Automotive pioneer Henry Ford hated market research. When explaining why, he supposedly said, “if I asked customers what they wanted when I started, they would have said ‘a faster horse.’”
More than a century after Ford launched his namesake company, his quip would lend its name to one of country music’s highest profile festivals. With the exception of last year, the Faster Horses Festival has been held every summer at the Michigan International Speedway, about 70 miles from where Ford built his empire.
After the COVID hiatus, the anticipation level at the three day event was sky high this year, especially on Sunday July 18th at 9:25 pm, when Jason Aldean stepped on stage to close out the festival. Revving up the excitement for the multi-platinum star was bold and dynamic Keith Hoagland lightshow that featured over 140 CHAUVET Professional fixtures supplied by 4Wall Entertainment, as well as an additional 22 Rogue RH1 units from Aldean’s own road package.
“We had a massive rig that was put together excellently by Joe Leahy and the team at 4Wall to give me and the other visiting LDs at the festival a wide range of creative options,” said Hoagland. “ Joe always does a great design. We just added our floor package (supplied by Bandit Lites) to complement the aerial system and our own video wall for content. Together this combination of tools helped us create big looks to match the excitement in the air.”
Among those tools were 36 STRIKE Array 4 and 35 STRIKE Array 2 warm white blinder/strobe fixtures. Only recently introduced by CHAUVET Professional, the four-pod and two-pod IP65 units surprised Hoagland with their intensity.
“This is the first time I used the Arrays,” said Hoagland. “They really impressed me with their brightness and quality of their output. We worked them with some powerful arc fixtures and they held their own very well. Of course, with this being an outdoor festival, their IP rating was also important.”
The Array fixtures were arranged across rows of over head truss that got progressively narrower as they descended. This configuration created a funnel effect that drew attention to the center of the stage. It also provided good viewing angles for fans, regardless of where they were on the spacious festival grounds.
Also working into Hoagland’s design was the height of the stage. “I believe the roof was 47-feet tall,” he said. “Having such height from the roof system allowed us to spread out the truss trim heights to fill the air quite well. The Maverick MK3 Washes in our rig (32 in all) gave us a mighty punch. They served well as my wash to coat and cover this massive stage nicely.”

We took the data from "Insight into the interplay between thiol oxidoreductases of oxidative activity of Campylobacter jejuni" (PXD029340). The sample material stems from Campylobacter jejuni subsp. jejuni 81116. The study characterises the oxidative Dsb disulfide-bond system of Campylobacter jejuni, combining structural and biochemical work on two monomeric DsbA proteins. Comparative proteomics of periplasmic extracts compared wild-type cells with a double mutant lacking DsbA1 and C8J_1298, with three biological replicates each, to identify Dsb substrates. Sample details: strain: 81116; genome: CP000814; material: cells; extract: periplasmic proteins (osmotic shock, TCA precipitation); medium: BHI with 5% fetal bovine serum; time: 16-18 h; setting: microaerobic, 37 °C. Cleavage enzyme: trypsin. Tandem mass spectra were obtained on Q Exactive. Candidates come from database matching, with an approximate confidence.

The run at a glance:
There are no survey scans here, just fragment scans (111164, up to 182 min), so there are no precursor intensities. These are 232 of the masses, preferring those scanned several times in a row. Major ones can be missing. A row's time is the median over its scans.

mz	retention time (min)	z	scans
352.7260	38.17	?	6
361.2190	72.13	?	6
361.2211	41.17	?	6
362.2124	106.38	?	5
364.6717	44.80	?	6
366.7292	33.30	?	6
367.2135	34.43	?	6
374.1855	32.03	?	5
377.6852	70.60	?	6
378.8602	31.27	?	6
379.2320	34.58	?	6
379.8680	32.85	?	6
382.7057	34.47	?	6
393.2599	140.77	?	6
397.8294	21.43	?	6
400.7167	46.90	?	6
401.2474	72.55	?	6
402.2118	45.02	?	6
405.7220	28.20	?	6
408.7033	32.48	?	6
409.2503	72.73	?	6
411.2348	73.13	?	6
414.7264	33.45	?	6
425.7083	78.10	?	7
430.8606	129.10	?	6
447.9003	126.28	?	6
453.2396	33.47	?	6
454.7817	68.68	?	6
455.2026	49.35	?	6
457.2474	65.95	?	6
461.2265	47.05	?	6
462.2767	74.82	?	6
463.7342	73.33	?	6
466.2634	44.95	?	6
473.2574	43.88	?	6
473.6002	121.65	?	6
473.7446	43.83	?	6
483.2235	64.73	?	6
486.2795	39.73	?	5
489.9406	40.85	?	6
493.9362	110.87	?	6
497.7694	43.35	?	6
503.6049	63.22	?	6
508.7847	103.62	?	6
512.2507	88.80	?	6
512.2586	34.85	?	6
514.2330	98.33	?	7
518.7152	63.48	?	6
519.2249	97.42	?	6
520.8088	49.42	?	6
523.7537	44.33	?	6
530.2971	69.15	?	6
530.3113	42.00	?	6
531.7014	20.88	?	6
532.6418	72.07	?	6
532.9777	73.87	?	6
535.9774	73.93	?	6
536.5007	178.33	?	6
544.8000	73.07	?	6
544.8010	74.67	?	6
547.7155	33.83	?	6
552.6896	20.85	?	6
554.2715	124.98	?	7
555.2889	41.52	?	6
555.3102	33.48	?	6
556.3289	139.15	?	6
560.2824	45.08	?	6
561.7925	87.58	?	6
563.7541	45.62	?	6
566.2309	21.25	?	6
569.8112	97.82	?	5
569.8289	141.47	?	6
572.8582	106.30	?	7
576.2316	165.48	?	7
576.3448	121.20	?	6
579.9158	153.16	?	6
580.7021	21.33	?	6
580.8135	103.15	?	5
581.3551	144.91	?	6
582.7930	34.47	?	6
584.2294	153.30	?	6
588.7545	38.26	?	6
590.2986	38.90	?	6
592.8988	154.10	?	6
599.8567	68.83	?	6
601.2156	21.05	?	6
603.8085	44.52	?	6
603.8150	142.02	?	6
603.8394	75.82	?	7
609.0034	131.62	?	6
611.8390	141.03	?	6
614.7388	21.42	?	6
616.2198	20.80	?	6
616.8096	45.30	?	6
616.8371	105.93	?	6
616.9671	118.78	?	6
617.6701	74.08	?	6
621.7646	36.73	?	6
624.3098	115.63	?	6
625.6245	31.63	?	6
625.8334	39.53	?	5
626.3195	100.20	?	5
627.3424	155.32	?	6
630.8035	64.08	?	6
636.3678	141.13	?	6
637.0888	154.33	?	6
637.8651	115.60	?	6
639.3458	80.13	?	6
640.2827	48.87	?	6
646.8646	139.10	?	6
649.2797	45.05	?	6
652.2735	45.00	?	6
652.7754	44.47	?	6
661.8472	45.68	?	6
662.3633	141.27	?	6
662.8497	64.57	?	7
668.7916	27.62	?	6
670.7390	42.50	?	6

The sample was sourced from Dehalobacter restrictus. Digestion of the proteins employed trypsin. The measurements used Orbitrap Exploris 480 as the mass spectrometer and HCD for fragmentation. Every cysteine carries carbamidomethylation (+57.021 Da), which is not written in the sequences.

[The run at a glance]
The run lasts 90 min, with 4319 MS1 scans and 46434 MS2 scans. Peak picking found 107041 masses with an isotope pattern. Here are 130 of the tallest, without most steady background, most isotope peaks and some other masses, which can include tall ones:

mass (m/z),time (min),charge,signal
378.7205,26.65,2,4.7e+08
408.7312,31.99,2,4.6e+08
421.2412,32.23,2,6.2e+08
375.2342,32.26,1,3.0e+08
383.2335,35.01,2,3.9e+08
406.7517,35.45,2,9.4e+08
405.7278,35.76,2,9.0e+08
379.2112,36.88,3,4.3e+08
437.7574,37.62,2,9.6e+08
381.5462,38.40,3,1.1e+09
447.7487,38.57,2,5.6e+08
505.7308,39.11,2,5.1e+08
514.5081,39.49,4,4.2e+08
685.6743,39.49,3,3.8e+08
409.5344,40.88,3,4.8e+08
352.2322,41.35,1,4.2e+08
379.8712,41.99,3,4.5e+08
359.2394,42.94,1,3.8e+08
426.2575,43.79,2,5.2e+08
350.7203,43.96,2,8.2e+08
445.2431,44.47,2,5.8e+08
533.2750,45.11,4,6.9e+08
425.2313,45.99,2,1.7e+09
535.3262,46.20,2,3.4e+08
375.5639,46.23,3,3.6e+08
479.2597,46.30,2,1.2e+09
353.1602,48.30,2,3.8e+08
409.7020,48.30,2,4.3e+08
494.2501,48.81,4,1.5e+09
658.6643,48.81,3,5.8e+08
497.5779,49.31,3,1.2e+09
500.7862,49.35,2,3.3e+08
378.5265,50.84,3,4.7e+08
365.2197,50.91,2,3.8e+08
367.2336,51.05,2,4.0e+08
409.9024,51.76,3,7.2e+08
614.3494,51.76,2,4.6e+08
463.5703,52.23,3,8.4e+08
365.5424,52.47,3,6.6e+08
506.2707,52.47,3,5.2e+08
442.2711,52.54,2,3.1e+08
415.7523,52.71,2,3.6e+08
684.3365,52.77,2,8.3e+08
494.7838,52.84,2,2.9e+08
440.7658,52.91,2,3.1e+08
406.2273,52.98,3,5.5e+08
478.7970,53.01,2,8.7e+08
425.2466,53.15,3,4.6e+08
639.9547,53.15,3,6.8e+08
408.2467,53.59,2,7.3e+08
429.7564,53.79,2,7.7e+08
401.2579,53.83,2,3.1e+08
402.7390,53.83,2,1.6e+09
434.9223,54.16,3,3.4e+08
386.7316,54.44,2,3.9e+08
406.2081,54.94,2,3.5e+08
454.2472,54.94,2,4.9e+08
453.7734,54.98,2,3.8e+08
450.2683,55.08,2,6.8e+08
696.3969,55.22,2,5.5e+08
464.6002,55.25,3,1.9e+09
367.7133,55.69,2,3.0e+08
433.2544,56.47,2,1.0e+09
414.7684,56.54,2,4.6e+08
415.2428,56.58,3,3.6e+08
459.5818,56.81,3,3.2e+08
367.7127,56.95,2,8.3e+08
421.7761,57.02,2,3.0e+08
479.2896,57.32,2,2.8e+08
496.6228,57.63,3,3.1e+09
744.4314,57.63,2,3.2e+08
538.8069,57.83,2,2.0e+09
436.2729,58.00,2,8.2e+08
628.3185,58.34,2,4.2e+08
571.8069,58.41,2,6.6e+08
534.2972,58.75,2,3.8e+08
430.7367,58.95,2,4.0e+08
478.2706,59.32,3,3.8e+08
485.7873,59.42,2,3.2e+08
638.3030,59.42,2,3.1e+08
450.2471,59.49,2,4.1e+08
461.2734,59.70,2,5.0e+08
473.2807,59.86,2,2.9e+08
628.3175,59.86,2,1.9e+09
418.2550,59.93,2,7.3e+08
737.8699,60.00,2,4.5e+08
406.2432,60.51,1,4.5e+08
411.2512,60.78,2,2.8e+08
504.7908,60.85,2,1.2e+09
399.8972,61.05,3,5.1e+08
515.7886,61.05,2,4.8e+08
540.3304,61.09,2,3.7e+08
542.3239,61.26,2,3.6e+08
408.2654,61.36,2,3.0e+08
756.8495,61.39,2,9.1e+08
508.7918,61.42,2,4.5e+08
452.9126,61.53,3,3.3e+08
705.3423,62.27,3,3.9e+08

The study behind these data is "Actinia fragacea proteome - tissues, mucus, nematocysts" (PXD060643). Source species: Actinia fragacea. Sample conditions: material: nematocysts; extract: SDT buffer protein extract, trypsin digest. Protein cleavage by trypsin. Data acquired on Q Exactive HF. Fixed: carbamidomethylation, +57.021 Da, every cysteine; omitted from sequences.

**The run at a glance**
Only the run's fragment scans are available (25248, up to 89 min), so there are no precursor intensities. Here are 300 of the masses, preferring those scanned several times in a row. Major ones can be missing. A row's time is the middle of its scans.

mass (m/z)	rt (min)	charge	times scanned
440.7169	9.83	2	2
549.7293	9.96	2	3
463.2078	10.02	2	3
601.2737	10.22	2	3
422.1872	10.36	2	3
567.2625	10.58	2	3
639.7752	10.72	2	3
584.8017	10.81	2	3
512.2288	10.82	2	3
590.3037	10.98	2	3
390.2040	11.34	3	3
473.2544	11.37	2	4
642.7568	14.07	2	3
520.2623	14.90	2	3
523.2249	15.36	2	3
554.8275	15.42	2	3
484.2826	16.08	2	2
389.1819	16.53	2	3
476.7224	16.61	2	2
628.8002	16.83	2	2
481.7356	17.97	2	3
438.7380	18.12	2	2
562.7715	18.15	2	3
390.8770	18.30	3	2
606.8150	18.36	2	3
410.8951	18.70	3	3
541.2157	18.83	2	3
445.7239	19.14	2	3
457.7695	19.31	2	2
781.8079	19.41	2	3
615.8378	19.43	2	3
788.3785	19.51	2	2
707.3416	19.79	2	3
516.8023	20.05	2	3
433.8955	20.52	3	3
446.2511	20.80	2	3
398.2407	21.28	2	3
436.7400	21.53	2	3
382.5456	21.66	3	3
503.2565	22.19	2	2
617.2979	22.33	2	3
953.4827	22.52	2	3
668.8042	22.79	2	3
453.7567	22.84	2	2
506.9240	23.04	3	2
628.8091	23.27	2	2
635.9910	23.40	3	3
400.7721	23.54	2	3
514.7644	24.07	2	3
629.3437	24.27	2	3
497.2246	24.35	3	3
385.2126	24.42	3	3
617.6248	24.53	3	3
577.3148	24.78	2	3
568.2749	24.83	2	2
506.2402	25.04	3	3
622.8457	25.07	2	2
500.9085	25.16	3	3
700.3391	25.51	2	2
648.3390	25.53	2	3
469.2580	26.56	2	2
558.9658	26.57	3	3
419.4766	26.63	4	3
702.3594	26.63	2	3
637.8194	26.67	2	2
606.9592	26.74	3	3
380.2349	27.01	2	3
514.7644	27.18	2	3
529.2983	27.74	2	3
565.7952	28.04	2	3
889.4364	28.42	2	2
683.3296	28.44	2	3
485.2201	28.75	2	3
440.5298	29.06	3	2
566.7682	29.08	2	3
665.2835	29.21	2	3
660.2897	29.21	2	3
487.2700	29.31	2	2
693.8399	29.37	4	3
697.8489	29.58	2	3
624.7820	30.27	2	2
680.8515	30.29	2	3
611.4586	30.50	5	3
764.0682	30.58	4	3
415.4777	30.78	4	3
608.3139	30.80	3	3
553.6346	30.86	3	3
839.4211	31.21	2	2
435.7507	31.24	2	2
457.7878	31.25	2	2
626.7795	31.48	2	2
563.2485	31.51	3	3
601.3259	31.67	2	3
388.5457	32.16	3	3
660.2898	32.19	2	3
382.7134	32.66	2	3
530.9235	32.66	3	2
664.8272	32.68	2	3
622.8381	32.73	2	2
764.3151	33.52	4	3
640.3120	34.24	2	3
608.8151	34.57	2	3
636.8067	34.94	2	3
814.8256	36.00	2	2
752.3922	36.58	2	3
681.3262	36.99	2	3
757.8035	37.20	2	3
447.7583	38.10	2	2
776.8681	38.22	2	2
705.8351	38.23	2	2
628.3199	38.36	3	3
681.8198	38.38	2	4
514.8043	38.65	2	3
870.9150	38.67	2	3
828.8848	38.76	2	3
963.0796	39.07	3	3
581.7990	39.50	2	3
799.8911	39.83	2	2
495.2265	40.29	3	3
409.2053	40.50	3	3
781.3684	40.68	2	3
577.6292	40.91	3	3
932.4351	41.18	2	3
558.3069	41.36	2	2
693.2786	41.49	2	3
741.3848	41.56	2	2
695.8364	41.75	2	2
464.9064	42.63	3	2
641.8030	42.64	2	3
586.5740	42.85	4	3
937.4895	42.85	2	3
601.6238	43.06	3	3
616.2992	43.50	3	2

Hoagland ran his own lightshow. Doing previz earlier, he preprogrammed all his cue stacks, but still triggered everything with no timecode. “With how much care 4Wall puts into this show every year, it makes life easier for you as a visiting LD,” he said. “They sent me the design about five weeks out. This allowed me to draw it into my 3Dspace and get some quality previz time to really make this system work hard for me.”
Not surprisingly, an undertaking the size and scope of the Faster Horses Festival requires a dedicated and coordinated effort on the pat of a lot of talented people, such as Patrick Thompson, the main stage FOH Tech/Programmer and Jim Costello stage designer/ME/programmer, as well as the Aldean road staff crew of Trevor Drawdy and Patrick Cowden, both from Bandit Lites.
“I can’t say enough about the people involved in this,” said Hoagland. “Together, we created a fantastic show.”
Apparently those in attendance at the Michigan International Speedway agreed, giving the festival high marks. So, while Henry Ford may have had a point about the market surveys of his day, live music fans today are very certain about what they want — more events like the Faster Horses Festival.